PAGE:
Commentary by Lee Wilkinson, External Audit Director, PwC
Published in Yorkshire Post 3 April 2021
Projecting house prices is challenging during normal times, but with the level of uncertainty currently present in the economy, it is even more complicated. While there are certainly factors that will support house prices in the coming months, there are also large risks to the economic outlook created by COVID-19.
The support of the, now extended, stamp duty holiday has allowed home-owners to save significantly on an average house. Along with lower interest rates, meaning cheaper finance, and the Help to Buy equity scheme has made housing more accessible.
The lasting impact of Covid-19 is yet to be seen or felt on UK Housing however there is an interlinkage to how the economy approves and certainly the sentiment of homebuyers in a market with increased unemployment and uncertainty around what the future will bring them.
The recent Budget 2021 announcements of extending the stamp duty holiday and the new mortgage guarantee scheme will be welcome by some but the outcome of (likely) higher house prices will further widen inequalities around the affordability of homes.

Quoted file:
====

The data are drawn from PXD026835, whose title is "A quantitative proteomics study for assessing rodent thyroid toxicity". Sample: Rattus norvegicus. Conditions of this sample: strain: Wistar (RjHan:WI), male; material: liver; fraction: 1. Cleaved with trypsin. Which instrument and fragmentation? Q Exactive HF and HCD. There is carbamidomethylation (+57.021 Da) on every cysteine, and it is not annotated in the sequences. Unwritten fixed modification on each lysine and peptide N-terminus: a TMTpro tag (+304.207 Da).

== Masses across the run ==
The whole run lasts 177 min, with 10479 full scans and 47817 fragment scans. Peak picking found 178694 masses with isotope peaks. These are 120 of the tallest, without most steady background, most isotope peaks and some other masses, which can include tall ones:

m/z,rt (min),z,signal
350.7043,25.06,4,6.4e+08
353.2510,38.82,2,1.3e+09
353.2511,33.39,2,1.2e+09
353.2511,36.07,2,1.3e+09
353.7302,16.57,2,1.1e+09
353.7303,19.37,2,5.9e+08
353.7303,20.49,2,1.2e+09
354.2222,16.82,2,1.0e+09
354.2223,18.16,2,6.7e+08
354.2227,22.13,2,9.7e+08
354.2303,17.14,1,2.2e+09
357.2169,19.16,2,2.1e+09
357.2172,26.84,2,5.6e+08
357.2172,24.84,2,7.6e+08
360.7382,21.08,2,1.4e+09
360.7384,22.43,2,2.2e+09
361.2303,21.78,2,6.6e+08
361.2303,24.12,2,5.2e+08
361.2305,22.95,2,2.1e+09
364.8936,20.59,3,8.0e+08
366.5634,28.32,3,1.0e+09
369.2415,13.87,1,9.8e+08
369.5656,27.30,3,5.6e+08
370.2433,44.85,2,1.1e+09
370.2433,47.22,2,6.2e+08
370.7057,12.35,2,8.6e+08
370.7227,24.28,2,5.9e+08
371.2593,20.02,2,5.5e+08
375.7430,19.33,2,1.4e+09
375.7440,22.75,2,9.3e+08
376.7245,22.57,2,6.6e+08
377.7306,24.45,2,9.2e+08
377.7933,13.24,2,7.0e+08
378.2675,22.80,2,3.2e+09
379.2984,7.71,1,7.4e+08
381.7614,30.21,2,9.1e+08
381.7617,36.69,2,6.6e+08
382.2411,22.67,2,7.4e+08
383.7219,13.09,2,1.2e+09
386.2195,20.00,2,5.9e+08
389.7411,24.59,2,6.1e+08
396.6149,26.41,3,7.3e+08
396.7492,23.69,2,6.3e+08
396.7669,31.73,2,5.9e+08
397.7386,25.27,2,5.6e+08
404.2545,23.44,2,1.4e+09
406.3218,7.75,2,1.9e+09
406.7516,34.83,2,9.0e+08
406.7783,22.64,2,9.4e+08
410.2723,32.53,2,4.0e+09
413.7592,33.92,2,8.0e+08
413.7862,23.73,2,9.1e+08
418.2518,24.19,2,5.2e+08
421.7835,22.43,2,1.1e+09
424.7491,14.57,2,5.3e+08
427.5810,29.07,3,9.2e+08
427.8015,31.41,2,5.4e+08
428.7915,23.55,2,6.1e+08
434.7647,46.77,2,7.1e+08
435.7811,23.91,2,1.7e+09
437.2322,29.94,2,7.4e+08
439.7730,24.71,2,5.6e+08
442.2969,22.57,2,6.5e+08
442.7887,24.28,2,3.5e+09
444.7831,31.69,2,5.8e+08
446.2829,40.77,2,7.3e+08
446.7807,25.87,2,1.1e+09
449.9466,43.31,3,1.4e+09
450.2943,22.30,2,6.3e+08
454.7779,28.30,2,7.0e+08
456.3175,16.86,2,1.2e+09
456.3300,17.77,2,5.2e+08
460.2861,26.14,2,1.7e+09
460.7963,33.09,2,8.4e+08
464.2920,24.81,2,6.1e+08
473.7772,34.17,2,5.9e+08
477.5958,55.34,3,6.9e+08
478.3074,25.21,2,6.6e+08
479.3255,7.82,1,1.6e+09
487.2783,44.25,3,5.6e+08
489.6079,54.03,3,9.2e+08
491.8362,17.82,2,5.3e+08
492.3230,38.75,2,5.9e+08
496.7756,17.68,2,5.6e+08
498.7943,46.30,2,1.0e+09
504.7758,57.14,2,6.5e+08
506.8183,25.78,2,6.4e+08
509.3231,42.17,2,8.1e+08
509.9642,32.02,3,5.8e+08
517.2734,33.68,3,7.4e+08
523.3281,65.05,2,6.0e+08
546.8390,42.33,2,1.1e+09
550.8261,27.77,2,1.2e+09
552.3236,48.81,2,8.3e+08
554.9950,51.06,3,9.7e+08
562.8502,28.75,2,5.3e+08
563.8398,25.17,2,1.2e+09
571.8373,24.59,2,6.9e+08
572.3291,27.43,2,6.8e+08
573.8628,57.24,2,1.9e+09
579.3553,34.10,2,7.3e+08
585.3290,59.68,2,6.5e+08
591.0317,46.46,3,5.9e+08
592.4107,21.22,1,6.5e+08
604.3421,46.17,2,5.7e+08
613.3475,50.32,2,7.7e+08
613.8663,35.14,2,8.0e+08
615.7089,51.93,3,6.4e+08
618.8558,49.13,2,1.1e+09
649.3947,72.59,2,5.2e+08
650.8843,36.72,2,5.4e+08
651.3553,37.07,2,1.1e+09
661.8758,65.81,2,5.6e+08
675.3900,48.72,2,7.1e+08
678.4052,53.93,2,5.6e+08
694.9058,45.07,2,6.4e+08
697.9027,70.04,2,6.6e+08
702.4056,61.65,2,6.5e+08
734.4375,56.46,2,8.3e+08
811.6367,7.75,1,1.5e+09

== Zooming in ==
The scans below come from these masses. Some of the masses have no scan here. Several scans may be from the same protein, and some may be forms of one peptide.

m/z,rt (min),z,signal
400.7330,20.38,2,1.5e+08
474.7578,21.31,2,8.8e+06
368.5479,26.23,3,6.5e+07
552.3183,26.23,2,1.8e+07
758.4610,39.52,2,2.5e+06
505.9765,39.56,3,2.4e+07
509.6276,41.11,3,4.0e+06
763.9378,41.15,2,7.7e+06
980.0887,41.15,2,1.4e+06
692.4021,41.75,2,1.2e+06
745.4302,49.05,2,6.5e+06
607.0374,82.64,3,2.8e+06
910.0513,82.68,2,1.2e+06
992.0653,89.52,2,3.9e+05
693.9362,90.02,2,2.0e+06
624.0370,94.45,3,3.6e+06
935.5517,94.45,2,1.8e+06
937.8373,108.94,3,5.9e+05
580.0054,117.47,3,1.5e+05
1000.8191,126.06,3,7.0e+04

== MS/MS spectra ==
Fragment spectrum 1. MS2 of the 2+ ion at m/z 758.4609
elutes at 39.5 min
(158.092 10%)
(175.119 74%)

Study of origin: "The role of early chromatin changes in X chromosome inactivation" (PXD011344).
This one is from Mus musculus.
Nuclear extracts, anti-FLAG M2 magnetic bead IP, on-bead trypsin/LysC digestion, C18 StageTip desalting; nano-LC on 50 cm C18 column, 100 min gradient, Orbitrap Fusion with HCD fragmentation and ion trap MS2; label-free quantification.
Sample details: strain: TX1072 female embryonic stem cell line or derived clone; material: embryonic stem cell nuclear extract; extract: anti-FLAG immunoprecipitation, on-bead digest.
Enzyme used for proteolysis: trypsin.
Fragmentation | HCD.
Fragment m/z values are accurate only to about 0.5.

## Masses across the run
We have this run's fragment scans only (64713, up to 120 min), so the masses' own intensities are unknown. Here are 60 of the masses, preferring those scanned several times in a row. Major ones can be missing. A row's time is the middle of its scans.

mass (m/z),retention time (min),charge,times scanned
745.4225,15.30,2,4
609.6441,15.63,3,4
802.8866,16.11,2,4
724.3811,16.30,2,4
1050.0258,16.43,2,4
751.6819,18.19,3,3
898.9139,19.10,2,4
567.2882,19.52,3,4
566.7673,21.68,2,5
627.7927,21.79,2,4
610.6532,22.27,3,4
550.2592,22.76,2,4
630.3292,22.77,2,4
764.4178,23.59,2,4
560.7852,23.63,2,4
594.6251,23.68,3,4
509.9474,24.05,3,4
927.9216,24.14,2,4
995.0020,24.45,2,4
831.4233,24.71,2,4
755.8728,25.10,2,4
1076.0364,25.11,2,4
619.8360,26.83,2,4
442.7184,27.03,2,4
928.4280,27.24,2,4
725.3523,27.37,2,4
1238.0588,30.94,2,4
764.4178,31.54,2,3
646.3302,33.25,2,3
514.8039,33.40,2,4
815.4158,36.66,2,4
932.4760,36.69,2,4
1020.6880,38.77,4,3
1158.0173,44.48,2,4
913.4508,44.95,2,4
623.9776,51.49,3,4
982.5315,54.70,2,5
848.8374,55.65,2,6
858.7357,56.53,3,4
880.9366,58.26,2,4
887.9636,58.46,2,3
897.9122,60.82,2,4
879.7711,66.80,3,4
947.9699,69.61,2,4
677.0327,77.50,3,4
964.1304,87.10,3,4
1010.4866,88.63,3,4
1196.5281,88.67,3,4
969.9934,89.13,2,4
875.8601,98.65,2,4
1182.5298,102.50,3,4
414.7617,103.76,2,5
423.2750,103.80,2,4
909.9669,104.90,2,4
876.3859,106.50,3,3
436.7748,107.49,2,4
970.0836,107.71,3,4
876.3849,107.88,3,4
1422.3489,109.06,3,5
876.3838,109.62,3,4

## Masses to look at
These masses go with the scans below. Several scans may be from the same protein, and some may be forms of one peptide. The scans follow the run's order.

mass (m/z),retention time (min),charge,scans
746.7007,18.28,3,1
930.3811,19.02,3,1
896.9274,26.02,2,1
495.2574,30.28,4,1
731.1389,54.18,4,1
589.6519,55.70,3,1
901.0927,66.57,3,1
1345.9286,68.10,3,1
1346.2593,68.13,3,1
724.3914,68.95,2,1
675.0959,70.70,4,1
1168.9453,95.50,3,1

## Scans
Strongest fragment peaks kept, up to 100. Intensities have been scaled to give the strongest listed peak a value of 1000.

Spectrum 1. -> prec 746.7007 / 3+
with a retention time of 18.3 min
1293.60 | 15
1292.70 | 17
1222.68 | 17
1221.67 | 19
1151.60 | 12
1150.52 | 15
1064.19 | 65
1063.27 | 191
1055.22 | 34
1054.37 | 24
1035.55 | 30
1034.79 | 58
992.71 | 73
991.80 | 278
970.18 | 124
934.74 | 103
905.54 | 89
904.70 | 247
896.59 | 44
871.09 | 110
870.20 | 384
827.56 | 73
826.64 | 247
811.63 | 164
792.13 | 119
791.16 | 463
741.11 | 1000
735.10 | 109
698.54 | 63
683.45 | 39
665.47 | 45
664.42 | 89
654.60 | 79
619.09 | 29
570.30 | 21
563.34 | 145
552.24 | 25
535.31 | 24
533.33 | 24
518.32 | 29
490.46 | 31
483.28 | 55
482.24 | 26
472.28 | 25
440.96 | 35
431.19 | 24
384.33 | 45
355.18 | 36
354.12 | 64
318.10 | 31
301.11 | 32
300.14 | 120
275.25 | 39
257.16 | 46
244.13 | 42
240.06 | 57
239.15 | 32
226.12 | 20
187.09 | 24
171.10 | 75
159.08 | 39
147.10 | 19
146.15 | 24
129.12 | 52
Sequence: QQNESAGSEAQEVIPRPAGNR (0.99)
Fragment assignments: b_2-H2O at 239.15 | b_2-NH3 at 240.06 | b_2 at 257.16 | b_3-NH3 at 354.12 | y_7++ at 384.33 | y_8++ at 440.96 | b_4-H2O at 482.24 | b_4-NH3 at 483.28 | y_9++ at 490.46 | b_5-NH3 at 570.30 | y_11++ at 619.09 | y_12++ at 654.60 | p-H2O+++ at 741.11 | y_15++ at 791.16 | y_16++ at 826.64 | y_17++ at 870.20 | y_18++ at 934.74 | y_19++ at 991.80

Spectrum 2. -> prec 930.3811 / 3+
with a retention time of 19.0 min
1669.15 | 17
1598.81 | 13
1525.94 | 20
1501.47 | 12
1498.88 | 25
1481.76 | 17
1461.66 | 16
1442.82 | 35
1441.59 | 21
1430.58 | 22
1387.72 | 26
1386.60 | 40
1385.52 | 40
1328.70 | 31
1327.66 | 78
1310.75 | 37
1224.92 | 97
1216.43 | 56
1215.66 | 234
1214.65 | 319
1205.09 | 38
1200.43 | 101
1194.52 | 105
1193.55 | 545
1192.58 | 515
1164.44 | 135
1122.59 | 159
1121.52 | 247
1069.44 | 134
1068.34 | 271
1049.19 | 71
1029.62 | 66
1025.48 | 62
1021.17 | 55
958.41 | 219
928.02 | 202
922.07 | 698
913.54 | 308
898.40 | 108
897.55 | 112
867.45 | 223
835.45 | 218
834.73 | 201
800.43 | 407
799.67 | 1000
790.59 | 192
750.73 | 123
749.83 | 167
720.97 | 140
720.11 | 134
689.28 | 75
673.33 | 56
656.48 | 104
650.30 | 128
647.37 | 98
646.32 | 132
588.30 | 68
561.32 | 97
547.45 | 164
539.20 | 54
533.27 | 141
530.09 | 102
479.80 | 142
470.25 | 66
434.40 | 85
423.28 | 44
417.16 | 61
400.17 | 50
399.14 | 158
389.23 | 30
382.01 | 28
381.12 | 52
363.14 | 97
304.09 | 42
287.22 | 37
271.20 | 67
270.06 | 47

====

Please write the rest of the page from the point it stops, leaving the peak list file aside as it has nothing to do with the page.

The initiatives the Government has introduced seem more drawn to Home Buyers than Generation Rent. The consumers of residential in 2021 favour more towards a lifestyle that involves build-to-rent and this will continue to grow while the continued challenges around affordability will push more to continue to rent.
Lastly with targets being set for Net Zero by 2050 we must reflect that a significant proportion of that housing stock is already built and therefore initiatives to retrofit for the future was a missed opportunity in the Budget to move towards this target.